Chin asymmetries are not rare and can occur by a variety of developmental issues. The lower jaw can have developed with two different sized rami which becomes evident at the most anterior projecting point of the chin with its deviation to the shorter ramus side. The jawline behind the chin may be symmetric but the chin itself has developed two different sized sides. How each of these types of chin asymmetry are treated will differ.
A good way to think about chin asymmetry is to view the lower jaw as an equilateral triangle, the chin is in the midline at the top of the triangle and the jaw angles at the base of the triangle. When the sides of the triangle are uneven the chin will deviate to the shorter side. In these types of chin asymmetries the ideal treatment is to straighten out the jaw behind the chin with osteotomies which will bring the chin to the midline.
But if one only wants to treat the chin asymmetry alone the triangle concept can also be useful. Using the facial midline s a vertical line the axis of the chin deviation is marked. The intersection of these two lines creates an angle. By connecting the two lines at the bottom of the chin by a horizontal line a triangle is created.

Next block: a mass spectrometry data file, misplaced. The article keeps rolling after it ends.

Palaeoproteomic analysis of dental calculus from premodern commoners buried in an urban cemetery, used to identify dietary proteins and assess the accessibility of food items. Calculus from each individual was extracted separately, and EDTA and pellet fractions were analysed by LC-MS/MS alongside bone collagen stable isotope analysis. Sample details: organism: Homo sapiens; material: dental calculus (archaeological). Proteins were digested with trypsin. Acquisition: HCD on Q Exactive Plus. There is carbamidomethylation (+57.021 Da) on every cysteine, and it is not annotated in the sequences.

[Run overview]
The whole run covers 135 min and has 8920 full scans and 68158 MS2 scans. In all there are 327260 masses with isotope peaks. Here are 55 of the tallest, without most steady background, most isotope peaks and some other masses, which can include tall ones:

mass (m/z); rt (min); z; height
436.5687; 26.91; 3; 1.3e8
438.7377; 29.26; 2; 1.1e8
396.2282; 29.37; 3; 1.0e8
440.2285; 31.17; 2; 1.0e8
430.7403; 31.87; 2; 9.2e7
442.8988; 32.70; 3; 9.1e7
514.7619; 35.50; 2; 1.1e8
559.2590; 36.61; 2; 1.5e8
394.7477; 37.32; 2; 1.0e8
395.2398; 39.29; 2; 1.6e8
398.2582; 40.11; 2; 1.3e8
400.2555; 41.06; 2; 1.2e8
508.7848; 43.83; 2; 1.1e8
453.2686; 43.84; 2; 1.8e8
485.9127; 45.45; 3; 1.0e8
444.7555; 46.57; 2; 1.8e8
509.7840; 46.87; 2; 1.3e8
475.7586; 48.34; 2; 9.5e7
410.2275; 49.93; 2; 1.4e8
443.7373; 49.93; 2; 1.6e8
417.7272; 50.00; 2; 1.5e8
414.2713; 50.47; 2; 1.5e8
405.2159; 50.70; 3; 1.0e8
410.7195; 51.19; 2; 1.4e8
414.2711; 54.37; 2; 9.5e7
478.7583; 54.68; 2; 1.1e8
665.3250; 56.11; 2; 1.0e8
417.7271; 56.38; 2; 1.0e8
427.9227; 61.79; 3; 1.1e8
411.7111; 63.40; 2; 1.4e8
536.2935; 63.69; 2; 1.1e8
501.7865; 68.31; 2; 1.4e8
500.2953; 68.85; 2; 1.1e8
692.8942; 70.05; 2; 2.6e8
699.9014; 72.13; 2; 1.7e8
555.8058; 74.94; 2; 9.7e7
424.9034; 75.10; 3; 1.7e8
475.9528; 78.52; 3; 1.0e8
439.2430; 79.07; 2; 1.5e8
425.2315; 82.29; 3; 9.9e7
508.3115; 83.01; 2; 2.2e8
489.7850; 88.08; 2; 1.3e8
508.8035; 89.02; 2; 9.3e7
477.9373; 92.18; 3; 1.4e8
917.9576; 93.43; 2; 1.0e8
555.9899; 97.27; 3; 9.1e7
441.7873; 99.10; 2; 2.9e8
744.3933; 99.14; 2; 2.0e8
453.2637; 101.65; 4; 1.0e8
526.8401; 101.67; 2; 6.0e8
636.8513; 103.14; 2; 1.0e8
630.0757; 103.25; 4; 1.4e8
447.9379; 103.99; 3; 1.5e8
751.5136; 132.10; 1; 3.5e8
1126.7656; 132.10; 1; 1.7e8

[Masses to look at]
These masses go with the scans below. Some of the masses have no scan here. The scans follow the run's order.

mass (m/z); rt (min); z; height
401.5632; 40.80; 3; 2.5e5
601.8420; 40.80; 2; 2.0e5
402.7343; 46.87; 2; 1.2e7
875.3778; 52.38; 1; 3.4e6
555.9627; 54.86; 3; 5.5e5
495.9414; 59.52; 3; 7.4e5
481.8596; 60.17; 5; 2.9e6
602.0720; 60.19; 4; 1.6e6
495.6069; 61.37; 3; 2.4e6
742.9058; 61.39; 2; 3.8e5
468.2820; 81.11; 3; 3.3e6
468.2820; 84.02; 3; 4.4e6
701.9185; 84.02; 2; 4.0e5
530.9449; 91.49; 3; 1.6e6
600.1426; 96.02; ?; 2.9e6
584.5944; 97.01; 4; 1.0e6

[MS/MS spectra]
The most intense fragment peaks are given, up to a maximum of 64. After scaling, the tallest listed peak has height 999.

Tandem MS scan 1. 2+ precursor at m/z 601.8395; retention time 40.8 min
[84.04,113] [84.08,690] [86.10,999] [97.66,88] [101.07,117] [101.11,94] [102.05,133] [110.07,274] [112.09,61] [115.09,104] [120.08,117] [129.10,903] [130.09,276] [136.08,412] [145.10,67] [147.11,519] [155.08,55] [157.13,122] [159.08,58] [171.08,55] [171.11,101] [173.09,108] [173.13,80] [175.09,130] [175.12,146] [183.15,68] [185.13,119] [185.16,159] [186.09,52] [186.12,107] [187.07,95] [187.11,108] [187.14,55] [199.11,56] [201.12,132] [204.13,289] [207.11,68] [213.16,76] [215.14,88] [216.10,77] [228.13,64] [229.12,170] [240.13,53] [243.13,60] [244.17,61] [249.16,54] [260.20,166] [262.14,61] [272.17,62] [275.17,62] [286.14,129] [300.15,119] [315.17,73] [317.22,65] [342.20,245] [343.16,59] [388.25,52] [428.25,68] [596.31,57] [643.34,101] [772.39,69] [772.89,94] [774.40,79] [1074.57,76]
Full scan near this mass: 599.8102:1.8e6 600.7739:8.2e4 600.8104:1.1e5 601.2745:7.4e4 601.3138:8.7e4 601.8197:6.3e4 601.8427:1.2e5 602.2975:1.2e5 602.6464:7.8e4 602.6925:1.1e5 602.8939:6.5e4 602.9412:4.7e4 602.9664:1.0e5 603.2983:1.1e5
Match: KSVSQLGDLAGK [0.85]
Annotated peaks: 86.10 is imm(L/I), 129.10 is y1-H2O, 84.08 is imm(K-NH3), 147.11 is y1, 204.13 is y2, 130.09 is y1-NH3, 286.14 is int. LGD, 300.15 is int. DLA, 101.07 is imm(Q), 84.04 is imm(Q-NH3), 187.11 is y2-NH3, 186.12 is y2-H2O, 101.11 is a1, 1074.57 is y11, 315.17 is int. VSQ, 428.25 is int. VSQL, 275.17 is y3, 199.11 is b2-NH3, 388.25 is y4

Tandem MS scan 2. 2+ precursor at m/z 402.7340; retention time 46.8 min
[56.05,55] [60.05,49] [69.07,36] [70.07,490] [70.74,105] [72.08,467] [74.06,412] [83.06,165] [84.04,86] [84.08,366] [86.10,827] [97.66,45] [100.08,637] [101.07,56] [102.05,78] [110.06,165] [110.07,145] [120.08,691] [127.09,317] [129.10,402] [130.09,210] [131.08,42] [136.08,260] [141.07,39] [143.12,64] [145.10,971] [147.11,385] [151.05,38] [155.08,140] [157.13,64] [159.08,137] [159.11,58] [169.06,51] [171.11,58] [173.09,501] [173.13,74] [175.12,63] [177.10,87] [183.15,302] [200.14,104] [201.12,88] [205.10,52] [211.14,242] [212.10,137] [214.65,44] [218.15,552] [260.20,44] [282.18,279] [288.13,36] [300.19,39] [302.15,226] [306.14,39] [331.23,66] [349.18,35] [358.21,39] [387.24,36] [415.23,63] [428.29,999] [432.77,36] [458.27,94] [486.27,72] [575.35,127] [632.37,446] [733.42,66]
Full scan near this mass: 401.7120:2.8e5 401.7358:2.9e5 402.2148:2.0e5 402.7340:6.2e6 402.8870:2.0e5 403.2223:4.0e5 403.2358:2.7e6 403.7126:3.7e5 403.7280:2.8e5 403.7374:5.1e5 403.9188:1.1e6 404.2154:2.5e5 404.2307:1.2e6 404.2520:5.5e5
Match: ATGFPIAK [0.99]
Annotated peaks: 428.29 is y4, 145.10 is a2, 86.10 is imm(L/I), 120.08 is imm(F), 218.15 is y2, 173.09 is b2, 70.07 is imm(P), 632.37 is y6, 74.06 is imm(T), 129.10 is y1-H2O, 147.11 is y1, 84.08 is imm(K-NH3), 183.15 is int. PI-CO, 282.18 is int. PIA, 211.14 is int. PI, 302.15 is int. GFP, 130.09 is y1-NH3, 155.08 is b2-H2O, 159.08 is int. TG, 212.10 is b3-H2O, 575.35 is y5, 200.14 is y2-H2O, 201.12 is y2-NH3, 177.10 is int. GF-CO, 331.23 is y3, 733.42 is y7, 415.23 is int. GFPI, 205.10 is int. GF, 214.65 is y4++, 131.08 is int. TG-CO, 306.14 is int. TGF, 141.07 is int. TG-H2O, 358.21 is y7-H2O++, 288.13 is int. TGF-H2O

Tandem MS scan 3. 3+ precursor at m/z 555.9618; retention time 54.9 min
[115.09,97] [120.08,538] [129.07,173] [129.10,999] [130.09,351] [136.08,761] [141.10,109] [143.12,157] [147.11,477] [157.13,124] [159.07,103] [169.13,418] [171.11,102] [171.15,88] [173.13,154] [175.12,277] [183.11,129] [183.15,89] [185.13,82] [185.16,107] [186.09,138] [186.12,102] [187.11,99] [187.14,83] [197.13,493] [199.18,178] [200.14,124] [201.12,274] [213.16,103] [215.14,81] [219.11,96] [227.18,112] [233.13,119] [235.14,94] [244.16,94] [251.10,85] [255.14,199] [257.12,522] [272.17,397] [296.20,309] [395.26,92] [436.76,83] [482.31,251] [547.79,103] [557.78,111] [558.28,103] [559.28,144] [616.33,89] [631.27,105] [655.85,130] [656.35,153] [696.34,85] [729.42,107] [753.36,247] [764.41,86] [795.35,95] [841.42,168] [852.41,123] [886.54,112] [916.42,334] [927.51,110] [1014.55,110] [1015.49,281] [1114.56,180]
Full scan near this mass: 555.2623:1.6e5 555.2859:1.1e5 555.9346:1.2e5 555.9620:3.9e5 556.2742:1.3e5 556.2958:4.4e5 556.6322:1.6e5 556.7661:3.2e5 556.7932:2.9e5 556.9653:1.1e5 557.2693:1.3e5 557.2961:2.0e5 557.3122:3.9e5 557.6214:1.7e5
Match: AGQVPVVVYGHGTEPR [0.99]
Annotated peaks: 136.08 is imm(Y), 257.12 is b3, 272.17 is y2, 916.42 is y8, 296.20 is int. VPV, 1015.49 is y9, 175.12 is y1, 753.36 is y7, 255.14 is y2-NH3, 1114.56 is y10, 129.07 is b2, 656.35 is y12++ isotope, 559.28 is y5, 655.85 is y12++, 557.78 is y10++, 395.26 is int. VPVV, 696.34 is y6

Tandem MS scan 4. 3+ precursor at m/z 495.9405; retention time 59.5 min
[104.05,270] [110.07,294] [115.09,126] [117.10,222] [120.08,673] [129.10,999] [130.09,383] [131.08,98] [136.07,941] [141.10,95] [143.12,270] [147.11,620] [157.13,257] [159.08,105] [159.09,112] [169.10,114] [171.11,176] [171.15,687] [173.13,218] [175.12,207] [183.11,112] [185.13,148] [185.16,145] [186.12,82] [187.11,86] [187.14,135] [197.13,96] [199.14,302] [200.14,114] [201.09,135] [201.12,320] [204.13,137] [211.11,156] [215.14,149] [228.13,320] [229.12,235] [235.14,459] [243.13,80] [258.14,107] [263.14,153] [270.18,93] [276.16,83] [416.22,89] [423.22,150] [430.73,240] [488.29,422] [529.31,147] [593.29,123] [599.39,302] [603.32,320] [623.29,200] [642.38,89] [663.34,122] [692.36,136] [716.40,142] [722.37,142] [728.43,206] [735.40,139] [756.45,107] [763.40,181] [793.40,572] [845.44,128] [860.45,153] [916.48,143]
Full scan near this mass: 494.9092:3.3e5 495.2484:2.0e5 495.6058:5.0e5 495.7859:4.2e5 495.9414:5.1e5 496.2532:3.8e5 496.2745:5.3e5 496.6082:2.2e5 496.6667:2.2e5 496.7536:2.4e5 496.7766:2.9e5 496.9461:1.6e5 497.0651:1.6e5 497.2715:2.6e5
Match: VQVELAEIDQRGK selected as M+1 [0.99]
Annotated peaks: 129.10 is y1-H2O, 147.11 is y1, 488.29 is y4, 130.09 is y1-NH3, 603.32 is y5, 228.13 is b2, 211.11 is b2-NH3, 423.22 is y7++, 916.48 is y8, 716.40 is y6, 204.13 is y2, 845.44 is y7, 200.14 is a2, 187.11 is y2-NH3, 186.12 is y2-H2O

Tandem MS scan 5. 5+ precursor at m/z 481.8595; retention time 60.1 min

This angle and/or triangle creates the exact amount an opening wedge osteotomy needs to be done to being the chin back to the midline. Replicating the opening angle creates the bony gap needed to swing the chin back to the midline. Once plated the created bone gap is filled with tissue bank bone chips.
The opening wedge bony genioplasty is a common technique for chin asymmetry correction. The concept is straightforward with a horizontal bone cut and a shift/tilt of the mobilized chin segment back to the midline by creating a bone gap. How much to open up the bone gap is traditionally done by eyeballing the midline position. One make this estimate more precise by transferring the vertical angle of divergence as measured externally to that of the internal bone.
Dr. Barry Eppley